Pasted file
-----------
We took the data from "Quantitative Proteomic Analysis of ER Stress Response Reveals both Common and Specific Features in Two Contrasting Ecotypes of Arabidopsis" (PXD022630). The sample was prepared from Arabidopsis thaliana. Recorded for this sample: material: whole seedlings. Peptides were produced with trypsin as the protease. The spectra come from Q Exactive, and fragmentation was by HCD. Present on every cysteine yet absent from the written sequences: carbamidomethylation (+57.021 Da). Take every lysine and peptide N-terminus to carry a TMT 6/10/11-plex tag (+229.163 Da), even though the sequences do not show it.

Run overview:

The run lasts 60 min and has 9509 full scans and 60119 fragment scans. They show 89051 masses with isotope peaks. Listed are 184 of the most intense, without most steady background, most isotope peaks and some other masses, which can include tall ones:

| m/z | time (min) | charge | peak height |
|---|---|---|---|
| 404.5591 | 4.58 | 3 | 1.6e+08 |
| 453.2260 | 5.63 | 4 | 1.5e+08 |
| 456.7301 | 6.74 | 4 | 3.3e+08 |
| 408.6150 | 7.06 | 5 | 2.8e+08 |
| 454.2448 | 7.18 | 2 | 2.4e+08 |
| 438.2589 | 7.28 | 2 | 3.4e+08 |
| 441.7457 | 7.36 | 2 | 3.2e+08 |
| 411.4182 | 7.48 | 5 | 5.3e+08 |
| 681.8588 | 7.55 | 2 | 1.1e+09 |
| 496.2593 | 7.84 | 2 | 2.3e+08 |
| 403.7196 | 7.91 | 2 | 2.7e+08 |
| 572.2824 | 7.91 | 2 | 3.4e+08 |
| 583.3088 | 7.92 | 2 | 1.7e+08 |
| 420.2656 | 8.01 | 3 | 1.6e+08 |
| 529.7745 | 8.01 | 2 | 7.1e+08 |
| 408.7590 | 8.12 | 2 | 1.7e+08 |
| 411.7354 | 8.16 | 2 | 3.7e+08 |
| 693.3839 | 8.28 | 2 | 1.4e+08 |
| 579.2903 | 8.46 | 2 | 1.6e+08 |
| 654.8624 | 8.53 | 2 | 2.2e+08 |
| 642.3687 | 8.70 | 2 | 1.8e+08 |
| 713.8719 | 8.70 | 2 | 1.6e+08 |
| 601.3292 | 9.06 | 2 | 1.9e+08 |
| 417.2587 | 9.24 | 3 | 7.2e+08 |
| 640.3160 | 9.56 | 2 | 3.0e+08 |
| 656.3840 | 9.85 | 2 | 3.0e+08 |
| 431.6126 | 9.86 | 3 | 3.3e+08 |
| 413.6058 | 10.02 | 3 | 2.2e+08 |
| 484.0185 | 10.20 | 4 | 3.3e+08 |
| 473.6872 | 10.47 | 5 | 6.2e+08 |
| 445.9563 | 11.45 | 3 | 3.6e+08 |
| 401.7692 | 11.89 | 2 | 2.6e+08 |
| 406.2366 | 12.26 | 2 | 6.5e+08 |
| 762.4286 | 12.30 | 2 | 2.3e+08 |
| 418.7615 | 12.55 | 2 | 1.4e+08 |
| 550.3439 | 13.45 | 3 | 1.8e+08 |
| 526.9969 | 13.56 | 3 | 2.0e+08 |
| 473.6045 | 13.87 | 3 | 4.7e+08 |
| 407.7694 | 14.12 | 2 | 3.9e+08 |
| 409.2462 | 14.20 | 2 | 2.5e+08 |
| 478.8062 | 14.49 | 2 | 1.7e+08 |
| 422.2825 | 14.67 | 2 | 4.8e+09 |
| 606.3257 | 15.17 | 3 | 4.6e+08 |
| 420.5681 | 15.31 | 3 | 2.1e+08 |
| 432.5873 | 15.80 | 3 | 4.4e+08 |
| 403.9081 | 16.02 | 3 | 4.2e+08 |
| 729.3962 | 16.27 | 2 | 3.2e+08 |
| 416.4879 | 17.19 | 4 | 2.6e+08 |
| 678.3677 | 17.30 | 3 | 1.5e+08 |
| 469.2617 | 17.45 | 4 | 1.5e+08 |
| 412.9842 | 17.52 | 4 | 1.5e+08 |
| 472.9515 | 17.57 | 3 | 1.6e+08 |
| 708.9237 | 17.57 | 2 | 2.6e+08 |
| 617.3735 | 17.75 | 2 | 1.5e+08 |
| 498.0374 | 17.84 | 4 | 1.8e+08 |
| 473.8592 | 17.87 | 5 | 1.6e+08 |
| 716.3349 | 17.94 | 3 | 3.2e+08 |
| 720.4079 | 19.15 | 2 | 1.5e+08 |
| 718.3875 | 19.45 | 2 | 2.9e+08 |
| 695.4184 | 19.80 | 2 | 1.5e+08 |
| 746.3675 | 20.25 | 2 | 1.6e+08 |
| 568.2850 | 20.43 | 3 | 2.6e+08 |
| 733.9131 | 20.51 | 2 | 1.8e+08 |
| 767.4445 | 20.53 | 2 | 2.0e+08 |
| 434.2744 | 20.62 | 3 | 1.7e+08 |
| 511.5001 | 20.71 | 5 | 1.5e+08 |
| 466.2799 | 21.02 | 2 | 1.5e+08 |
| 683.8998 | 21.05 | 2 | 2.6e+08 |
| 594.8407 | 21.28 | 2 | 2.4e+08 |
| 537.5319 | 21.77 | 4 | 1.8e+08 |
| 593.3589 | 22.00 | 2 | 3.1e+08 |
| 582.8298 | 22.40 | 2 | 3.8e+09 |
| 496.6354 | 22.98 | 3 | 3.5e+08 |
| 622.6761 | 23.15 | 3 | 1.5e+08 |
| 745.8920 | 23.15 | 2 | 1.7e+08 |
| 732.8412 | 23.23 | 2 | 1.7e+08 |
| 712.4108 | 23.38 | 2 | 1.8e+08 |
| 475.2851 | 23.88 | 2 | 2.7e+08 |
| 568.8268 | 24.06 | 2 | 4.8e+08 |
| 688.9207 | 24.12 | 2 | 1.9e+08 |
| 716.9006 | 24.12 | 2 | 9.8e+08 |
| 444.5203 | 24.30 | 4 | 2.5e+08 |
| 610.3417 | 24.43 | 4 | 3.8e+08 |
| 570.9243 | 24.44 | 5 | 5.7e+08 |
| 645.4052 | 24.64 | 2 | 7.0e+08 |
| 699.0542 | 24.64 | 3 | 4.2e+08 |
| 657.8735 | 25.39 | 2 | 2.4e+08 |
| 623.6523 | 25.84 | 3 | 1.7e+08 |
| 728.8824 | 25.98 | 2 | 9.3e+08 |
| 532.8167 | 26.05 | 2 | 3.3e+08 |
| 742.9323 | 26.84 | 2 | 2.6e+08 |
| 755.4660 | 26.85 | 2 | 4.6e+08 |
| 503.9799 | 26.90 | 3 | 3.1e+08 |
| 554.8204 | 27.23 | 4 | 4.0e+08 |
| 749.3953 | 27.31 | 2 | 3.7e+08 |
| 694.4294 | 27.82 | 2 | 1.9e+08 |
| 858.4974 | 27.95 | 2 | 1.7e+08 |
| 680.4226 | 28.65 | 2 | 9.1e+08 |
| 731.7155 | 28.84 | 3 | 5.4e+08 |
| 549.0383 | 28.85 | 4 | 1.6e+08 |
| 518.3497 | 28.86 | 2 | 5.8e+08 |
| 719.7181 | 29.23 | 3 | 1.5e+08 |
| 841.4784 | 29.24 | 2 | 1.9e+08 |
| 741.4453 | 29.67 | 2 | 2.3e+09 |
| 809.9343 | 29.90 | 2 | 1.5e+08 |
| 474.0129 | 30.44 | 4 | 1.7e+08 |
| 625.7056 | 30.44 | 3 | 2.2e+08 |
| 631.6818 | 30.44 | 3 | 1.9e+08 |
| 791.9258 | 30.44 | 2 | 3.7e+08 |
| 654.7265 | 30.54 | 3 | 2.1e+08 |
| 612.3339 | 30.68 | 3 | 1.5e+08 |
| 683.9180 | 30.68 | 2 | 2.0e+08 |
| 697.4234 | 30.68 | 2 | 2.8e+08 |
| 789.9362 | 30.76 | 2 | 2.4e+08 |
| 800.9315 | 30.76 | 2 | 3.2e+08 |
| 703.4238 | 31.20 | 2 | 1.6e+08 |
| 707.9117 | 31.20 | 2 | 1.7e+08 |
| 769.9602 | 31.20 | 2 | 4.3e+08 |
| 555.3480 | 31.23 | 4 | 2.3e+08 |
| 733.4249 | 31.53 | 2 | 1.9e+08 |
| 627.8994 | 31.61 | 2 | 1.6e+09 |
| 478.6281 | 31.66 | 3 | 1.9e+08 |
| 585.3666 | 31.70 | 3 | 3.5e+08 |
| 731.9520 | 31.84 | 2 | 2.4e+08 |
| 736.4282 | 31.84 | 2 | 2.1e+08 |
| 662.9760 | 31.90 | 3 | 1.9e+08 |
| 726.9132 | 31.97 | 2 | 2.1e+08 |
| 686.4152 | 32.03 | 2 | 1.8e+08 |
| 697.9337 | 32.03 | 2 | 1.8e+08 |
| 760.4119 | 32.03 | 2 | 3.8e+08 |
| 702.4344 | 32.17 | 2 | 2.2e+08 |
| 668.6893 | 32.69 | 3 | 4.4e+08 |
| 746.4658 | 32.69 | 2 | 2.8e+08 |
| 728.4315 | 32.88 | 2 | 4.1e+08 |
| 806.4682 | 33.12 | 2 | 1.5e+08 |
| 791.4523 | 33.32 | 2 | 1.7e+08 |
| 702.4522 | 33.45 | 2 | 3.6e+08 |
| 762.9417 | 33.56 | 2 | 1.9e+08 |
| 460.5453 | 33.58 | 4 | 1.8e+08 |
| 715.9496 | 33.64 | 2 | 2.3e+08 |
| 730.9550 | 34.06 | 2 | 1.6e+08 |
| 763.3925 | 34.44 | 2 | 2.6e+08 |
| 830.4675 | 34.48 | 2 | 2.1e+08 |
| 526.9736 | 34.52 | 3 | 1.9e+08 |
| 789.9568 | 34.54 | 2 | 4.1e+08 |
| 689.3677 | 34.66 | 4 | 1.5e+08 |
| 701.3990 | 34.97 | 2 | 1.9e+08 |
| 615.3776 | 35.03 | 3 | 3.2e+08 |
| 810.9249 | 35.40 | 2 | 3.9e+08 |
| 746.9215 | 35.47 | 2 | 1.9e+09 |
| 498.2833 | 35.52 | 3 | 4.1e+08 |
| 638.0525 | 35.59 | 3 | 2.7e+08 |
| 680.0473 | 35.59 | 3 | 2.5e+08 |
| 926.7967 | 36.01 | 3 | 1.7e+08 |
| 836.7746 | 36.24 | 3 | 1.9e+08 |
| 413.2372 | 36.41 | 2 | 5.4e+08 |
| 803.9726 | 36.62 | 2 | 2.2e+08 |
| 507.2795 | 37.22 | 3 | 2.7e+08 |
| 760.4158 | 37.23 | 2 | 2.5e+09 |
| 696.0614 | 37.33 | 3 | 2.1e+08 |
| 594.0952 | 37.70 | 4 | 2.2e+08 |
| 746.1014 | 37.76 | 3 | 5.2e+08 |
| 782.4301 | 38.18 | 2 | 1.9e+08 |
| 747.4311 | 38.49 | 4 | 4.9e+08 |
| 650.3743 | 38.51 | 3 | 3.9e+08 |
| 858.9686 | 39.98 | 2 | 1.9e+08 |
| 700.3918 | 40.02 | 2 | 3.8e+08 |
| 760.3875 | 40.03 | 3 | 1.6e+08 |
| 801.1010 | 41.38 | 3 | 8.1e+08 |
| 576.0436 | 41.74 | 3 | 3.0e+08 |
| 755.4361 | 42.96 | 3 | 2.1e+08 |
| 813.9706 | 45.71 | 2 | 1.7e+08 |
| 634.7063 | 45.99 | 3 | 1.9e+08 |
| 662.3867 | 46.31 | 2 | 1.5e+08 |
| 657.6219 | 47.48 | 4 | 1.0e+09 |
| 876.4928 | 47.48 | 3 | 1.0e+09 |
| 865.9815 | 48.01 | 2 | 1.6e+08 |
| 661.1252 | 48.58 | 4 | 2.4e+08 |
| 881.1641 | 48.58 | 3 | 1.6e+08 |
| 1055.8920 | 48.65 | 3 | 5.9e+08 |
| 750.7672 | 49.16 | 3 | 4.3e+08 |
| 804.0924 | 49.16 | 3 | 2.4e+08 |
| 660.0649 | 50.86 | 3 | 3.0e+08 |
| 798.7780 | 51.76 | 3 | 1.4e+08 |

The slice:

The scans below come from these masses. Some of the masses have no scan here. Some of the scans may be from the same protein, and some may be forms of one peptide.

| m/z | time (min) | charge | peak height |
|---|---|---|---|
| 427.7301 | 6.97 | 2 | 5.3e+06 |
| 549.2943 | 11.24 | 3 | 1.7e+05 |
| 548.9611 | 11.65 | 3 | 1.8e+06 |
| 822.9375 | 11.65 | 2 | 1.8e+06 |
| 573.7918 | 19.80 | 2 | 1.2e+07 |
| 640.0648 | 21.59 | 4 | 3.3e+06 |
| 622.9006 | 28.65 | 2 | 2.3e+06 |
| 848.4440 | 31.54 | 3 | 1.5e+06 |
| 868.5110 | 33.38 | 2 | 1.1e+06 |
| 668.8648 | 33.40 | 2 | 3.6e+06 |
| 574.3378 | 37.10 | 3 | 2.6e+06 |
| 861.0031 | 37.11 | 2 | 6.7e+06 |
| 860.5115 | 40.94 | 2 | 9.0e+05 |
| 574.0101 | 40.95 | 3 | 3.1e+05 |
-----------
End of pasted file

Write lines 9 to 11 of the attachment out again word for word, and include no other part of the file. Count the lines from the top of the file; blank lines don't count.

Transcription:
| 408.6150 | 7.06 | 5 | 2.8e+08 |
| 454.2448 | 7.18 | 2 | 2.4e+08 |
| 438.2589 | 7.28 | 2 | 3.4e+08 |